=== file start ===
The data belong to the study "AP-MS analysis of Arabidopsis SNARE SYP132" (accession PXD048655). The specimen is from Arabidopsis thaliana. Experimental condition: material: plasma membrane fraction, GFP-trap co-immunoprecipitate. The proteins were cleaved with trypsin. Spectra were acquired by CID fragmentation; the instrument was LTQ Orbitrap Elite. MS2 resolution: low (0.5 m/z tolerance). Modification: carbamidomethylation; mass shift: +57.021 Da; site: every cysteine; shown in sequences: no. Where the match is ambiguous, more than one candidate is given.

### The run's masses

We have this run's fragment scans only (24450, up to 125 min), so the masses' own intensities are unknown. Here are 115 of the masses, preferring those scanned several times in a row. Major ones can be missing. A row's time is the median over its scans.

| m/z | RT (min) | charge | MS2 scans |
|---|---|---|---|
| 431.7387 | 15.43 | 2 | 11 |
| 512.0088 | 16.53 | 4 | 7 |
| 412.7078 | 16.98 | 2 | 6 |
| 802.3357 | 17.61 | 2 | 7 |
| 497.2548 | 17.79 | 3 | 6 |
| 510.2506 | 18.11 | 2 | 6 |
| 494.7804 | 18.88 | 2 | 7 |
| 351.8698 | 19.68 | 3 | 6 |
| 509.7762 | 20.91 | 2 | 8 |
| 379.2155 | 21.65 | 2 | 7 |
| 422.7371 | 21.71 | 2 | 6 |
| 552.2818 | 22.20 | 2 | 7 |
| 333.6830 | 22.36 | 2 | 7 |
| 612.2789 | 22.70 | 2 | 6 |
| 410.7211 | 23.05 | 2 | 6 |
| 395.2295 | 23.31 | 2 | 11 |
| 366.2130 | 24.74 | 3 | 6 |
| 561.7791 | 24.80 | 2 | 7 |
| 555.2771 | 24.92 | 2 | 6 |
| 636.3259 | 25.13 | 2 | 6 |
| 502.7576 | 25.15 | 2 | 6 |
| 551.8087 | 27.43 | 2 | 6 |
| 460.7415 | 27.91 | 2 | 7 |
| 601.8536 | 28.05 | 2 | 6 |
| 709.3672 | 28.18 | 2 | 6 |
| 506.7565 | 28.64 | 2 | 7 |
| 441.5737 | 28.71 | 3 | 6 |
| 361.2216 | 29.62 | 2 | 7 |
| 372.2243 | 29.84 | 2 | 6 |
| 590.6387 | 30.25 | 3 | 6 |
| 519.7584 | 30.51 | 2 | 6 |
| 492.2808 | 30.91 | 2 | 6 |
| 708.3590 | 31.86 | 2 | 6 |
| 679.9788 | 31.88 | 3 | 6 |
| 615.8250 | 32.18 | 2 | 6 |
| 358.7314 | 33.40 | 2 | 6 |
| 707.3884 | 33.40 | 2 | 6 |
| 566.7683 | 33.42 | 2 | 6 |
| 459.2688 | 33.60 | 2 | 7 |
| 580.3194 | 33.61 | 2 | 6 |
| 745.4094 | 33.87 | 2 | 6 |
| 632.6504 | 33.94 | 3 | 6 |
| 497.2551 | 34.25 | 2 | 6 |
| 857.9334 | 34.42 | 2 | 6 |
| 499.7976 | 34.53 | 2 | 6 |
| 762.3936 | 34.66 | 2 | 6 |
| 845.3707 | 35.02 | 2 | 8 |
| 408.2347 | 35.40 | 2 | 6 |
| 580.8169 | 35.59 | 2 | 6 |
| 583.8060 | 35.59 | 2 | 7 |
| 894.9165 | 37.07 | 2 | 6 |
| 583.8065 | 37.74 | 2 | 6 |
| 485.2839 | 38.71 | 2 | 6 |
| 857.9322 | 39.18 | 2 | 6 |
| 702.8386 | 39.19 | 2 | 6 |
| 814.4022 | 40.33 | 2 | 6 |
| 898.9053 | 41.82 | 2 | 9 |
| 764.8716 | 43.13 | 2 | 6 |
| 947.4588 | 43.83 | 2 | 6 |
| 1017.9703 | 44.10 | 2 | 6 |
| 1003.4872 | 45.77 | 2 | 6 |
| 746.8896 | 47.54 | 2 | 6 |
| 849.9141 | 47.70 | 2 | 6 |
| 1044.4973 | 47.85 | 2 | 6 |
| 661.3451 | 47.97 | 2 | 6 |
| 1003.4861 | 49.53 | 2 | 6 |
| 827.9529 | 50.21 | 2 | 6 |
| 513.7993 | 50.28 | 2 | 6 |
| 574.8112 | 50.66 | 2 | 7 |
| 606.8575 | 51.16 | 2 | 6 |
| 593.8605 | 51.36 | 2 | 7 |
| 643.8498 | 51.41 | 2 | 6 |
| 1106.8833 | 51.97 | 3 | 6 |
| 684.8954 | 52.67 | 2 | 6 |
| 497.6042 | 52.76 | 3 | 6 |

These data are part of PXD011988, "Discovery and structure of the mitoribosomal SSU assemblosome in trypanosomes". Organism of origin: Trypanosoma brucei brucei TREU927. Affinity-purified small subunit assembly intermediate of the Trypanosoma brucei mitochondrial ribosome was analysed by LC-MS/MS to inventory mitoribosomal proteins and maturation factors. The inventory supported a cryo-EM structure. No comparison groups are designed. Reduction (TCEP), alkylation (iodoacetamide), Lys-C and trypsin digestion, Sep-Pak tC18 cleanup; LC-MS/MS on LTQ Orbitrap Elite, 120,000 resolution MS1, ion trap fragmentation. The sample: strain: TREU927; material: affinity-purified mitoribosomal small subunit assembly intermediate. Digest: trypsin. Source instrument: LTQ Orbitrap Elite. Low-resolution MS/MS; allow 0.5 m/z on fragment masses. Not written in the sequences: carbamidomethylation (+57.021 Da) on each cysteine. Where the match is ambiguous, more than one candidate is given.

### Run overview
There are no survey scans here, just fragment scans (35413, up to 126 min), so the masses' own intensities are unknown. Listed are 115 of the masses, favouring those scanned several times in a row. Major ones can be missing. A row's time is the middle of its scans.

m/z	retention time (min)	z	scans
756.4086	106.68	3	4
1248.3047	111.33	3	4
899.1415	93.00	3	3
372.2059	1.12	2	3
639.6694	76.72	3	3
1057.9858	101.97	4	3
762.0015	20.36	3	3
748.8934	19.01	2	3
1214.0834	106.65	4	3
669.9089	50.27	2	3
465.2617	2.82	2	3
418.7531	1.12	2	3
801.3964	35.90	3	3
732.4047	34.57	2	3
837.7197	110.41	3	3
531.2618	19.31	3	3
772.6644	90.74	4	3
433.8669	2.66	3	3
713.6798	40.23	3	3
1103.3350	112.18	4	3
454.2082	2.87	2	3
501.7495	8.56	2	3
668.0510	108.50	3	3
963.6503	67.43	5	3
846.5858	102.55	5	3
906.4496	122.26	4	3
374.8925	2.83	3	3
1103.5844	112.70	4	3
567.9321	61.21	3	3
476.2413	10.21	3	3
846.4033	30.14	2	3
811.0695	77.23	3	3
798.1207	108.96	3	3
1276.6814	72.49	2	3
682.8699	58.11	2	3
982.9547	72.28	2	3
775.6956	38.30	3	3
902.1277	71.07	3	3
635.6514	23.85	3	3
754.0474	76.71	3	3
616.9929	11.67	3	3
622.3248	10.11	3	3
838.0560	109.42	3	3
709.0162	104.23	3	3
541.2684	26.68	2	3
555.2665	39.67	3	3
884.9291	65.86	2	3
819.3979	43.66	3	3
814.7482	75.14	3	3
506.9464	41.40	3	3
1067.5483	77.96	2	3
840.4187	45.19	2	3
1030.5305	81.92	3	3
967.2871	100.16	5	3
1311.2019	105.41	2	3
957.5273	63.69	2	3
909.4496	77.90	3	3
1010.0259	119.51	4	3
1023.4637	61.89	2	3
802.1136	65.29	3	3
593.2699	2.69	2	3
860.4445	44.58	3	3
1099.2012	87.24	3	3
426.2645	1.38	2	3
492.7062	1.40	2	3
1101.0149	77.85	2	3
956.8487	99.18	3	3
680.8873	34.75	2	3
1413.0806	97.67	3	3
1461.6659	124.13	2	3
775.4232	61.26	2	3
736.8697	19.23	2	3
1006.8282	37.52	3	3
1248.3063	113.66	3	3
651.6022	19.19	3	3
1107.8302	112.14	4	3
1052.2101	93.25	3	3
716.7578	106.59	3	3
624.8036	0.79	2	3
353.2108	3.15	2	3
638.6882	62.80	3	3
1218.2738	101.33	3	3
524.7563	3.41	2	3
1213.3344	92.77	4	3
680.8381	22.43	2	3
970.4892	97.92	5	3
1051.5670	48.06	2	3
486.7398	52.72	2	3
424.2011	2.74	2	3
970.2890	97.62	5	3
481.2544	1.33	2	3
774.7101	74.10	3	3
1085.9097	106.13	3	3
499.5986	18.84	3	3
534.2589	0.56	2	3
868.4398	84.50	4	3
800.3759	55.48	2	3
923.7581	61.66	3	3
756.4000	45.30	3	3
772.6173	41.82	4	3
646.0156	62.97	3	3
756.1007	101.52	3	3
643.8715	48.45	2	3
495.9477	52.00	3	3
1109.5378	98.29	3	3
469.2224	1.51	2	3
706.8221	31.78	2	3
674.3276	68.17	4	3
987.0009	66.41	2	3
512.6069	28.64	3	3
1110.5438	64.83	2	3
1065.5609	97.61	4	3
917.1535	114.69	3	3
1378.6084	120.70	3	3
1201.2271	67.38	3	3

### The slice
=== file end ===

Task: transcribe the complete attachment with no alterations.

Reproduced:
The data belong to the study "AP-MS analysis of Arabidopsis SNARE SYP132" (accession PXD048655). The specimen is from Arabidopsis thaliana. Experimental condition: material: plasma membrane fraction, GFP-trap co-immunoprecipitate. The proteins were cleaved with trypsin. Spectra were acquired by CID fragmentation; the instrument was LTQ Orbitrap Elite. MS2 resolution: low (0.5 m/z tolerance). Modification: carbamidomethylation; mass shift: +57.021 Da; site: every cysteine; shown in sequences: no. Where the match is ambiguous, more than one candidate is given.

### The run's masses

We have this run's fragment scans only (24450, up to 125 min), so the masses' own intensities are unknown. Here are 115 of the masses, preferring those scanned several times in a row. Major ones can be missing. A row's time is the median over its scans.

| m/z | RT (min) | charge | MS2 scans |
|---|---|---|---|
| 431.7387 | 15.43 | 2 | 11 |
| 512.0088 | 16.53 | 4 | 7 |
| 412.7078 | 16.98 | 2 | 6 |
| 802.3357 | 17.61 | 2 | 7 |
| 497.2548 | 17.79 | 3 | 6 |
| 510.2506 | 18.11 | 2 | 6 |
| 494.7804 | 18.88 | 2 | 7 |
| 351.8698 | 19.68 | 3 | 6 |
| 509.7762 | 20.91 | 2 | 8 |
| 379.2155 | 21.65 | 2 | 7 |
| 422.7371 | 21.71 | 2 | 6 |
| 552.2818 | 22.20 | 2 | 7 |
| 333.6830 | 22.36 | 2 | 7 |
| 612.2789 | 22.70 | 2 | 6 |
| 410.7211 | 23.05 | 2 | 6 |
| 395.2295 | 23.31 | 2 | 11 |
| 366.2130 | 24.74 | 3 | 6 |
| 561.7791 | 24.80 | 2 | 7 |
| 555.2771 | 24.92 | 2 | 6 |
| 636.3259 | 25.13 | 2 | 6 |
| 502.7576 | 25.15 | 2 | 6 |
| 551.8087 | 27.43 | 2 | 6 |
| 460.7415 | 27.91 | 2 | 7 |
| 601.8536 | 28.05 | 2 | 6 |
| 709.3672 | 28.18 | 2 | 6 |
| 506.7565 | 28.64 | 2 | 7 |
| 441.5737 | 28.71 | 3 | 6 |
| 361.2216 | 29.62 | 2 | 7 |
| 372.2243 | 29.84 | 2 | 6 |
| 590.6387 | 30.25 | 3 | 6 |
| 519.7584 | 30.51 | 2 | 6 |
| 492.2808 | 30.91 | 2 | 6 |
| 708.3590 | 31.86 | 2 | 6 |
| 679.9788 | 31.88 | 3 | 6 |
| 615.8250 | 32.18 | 2 | 6 |
| 358.7314 | 33.40 | 2 | 6 |
| 707.3884 | 33.40 | 2 | 6 |
| 566.7683 | 33.42 | 2 | 6 |
| 459.2688 | 33.60 | 2 | 7 |
| 580.3194 | 33.61 | 2 | 6 |
| 745.4094 | 33.87 | 2 | 6 |
| 632.6504 | 33.94 | 3 | 6 |
| 497.2551 | 34.25 | 2 | 6 |
| 857.9334 | 34.42 | 2 | 6 |
| 499.7976 | 34.53 | 2 | 6 |
| 762.3936 | 34.66 | 2 | 6 |
| 845.3707 | 35.02 | 2 | 8 |
| 408.2347 | 35.40 | 2 | 6 |
| 580.8169 | 35.59 | 2 | 6 |
| 583.8060 | 35.59 | 2 | 7 |
| 894.9165 | 37.07 | 2 | 6 |
| 583.8065 | 37.74 | 2 | 6 |
| 485.2839 | 38.71 | 2 | 6 |
| 857.9322 | 39.18 | 2 | 6 |
| 702.8386 | 39.19 | 2 | 6 |
| 814.4022 | 40.33 | 2 | 6 |
| 898.9053 | 41.82 | 2 | 9 |
| 764.8716 | 43.13 | 2 | 6 |
| 947.4588 | 43.83 | 2 | 6 |
| 1017.9703 | 44.10 | 2 | 6 |
| 1003.4872 | 45.77 | 2 | 6 |
| 746.8896 | 47.54 | 2 | 6 |
| 849.9141 | 47.70 | 2 | 6 |
| 1044.4973 | 47.85 | 2 | 6 |
| 661.3451 | 47.97 | 2 | 6 |
| 1003.4861 | 49.53 | 2 | 6 |
| 827.9529 | 50.21 | 2 | 6 |
| 513.7993 | 50.28 | 2 | 6 |
| 574.8112 | 50.66 | 2 | 7 |
| 606.8575 | 51.16 | 2 | 6 |
| 593.8605 | 51.36 | 2 | 7 |
| 643.8498 | 51.41 | 2 | 6 |
| 1106.8833 | 51.97 | 3 | 6 |
| 684.8954 | 52.67 | 2 | 6 |
| 497.6042 | 52.76 | 3 | 6 |

These data are part of PXD011988, "Discovery and structure of the mitoribosomal SSU assemblosome in trypanosomes". Organism of origin: Trypanosoma brucei brucei TREU927. Affinity-purified small subunit assembly intermediate of the Trypanosoma brucei mitochondrial ribosome was analysed by LC-MS/MS to inventory mitoribosomal proteins and maturation factors. The inventory supported a cryo-EM structure. No comparison groups are designed. Reduction (TCEP), alkylation (iodoacetamide), Lys-C and trypsin digestion, Sep-Pak tC18 cleanup; LC-MS/MS on LTQ Orbitrap Elite, 120,000 resolution MS1, ion trap fragmentation. The sample: strain: TREU927; material: affinity-purified mitoribosomal small subunit assembly intermediate. Digest: trypsin. Source instrument: LTQ Orbitrap Elite. Low-resolution MS/MS; allow 0.5 m/z on fragment masses. Not written in the sequences: carbamidomethylation (+57.021 Da) on each cysteine. Where the match is ambiguous, more than one candidate is given.

### Run overview
There are no survey scans here, just fragment scans (35413, up to 126 min), so the masses' own intensities are unknown. Listed are 115 of the masses, favouring those scanned several times in a row. Major ones can be missing. A row's time is the middle of its scans.

m/z	retention time (min)	z	scans
756.4086	106.68	3	4
1248.3047	111.33	3	4
899.1415	93.00	3	3
372.2059	1.12	2	3
639.6694	76.72	3	3
1057.9858	101.97	4	3
762.0015	20.36	3	3
748.8934	19.01	2	3
1214.0834	106.65	4	3
669.9089	50.27	2	3
465.2617	2.82	2	3
418.7531	1.12	2	3
801.3964	35.90	3	3
732.4047	34.57	2	3
837.7197	110.41	3	3
531.2618	19.31	3	3
772.6644	90.74	4	3
433.8669	2.66	3	3
713.6798	40.23	3	3
1103.3350	112.18	4	3
454.2082	2.87	2	3
501.7495	8.56	2	3
668.0510	108.50	3	3
963.6503	67.43	5	3
846.5858	102.55	5	3
906.4496	122.26	4	3
374.8925	2.83	3	3
1103.5844	112.70	4	3
567.9321	61.21	3	3
476.2413	10.21	3	3
846.4033	30.14	2	3
811.0695	77.23	3	3
798.1207	108.96	3	3
1276.6814	72.49	2	3
682.8699	58.11	2	3
982.9547	72.28	2	3
775.6956	38.30	3	3
902.1277	71.07	3	3
635.6514	23.85	3	3
754.0474	76.71	3	3
616.9929	11.67	3	3
622.3248	10.11	3	3
838.0560	109.42	3	3
709.0162	104.23	3	3
541.2684	26.68	2	3
555.2665	39.67	3	3
884.9291	65.86	2	3
819.3979	43.66	3	3
814.7482	75.14	3	3
506.9464	41.40	3	3
1067.5483	77.96	2	3
840.4187	45.19	2	3
1030.5305	81.92	3	3
967.2871	100.16	5	3
1311.2019	105.41	2	3
957.5273	63.69	2	3
909.4496	77.90	3	3
1010.0259	119.51	4	3
1023.4637	61.89	2	3
802.1136	65.29	3	3
593.2699	2.69	2	3
860.4445	44.58	3	3
1099.2012	87.24	3	3
426.2645	1.38	2	3
492.7062	1.40	2	3
1101.0149	77.85	2	3
956.8487	99.18	3	3
680.8873	34.75	2	3
1413.0806	97.67	3	3
1461.6659	124.13	2	3
775.4232	61.26	2	3
736.8697	19.23	2	3
1006.8282	37.52	3	3
1248.3063	113.66	3	3
651.6022	19.19	3	3
1107.8302	112.14	4	3
1052.2101	93.25	3	3
716.7578	106.59	3	3
624.8036	0.79	2	3
353.2108	3.15	2	3
638.6882	62.80	3	3
1218.2738	101.33	3	3
524.7563	3.41	2	3
1213.3344	92.77	4	3
680.8381	22.43	2	3
970.4892	97.92	5	3
1051.5670	48.06	2	3
486.7398	52.72	2	3
424.2011	2.74	2	3
970.2890	97.62	5	3
481.2544	1.33	2	3
774.7101	74.10	3	3
1085.9097	106.13	3	3
499.5986	18.84	3	3
534.2589	0.56	2	3
868.4398	84.50	4	3
800.3759	55.48	2	3
923.7581	61.66	3	3
756.4000	45.30	3	3
772.6173	41.82	4	3
646.0156	62.97	3	3
756.1007	101.52	3	3
643.8715	48.45	2	3
495.9477	52.00	3	3
1109.5378	98.29	3	3
469.2224	1.51	2	3
706.8221	31.78	2	3
674.3276	68.17	4	3
987.0009	66.41	2	3
512.6069	28.64	3	3
1110.5438	64.83	2	3
1065.5609	97.61	4	3
917.1535	114.69	3	3
1378.6084	120.70	3	3
1201.2271	67.38	3	3

### The slice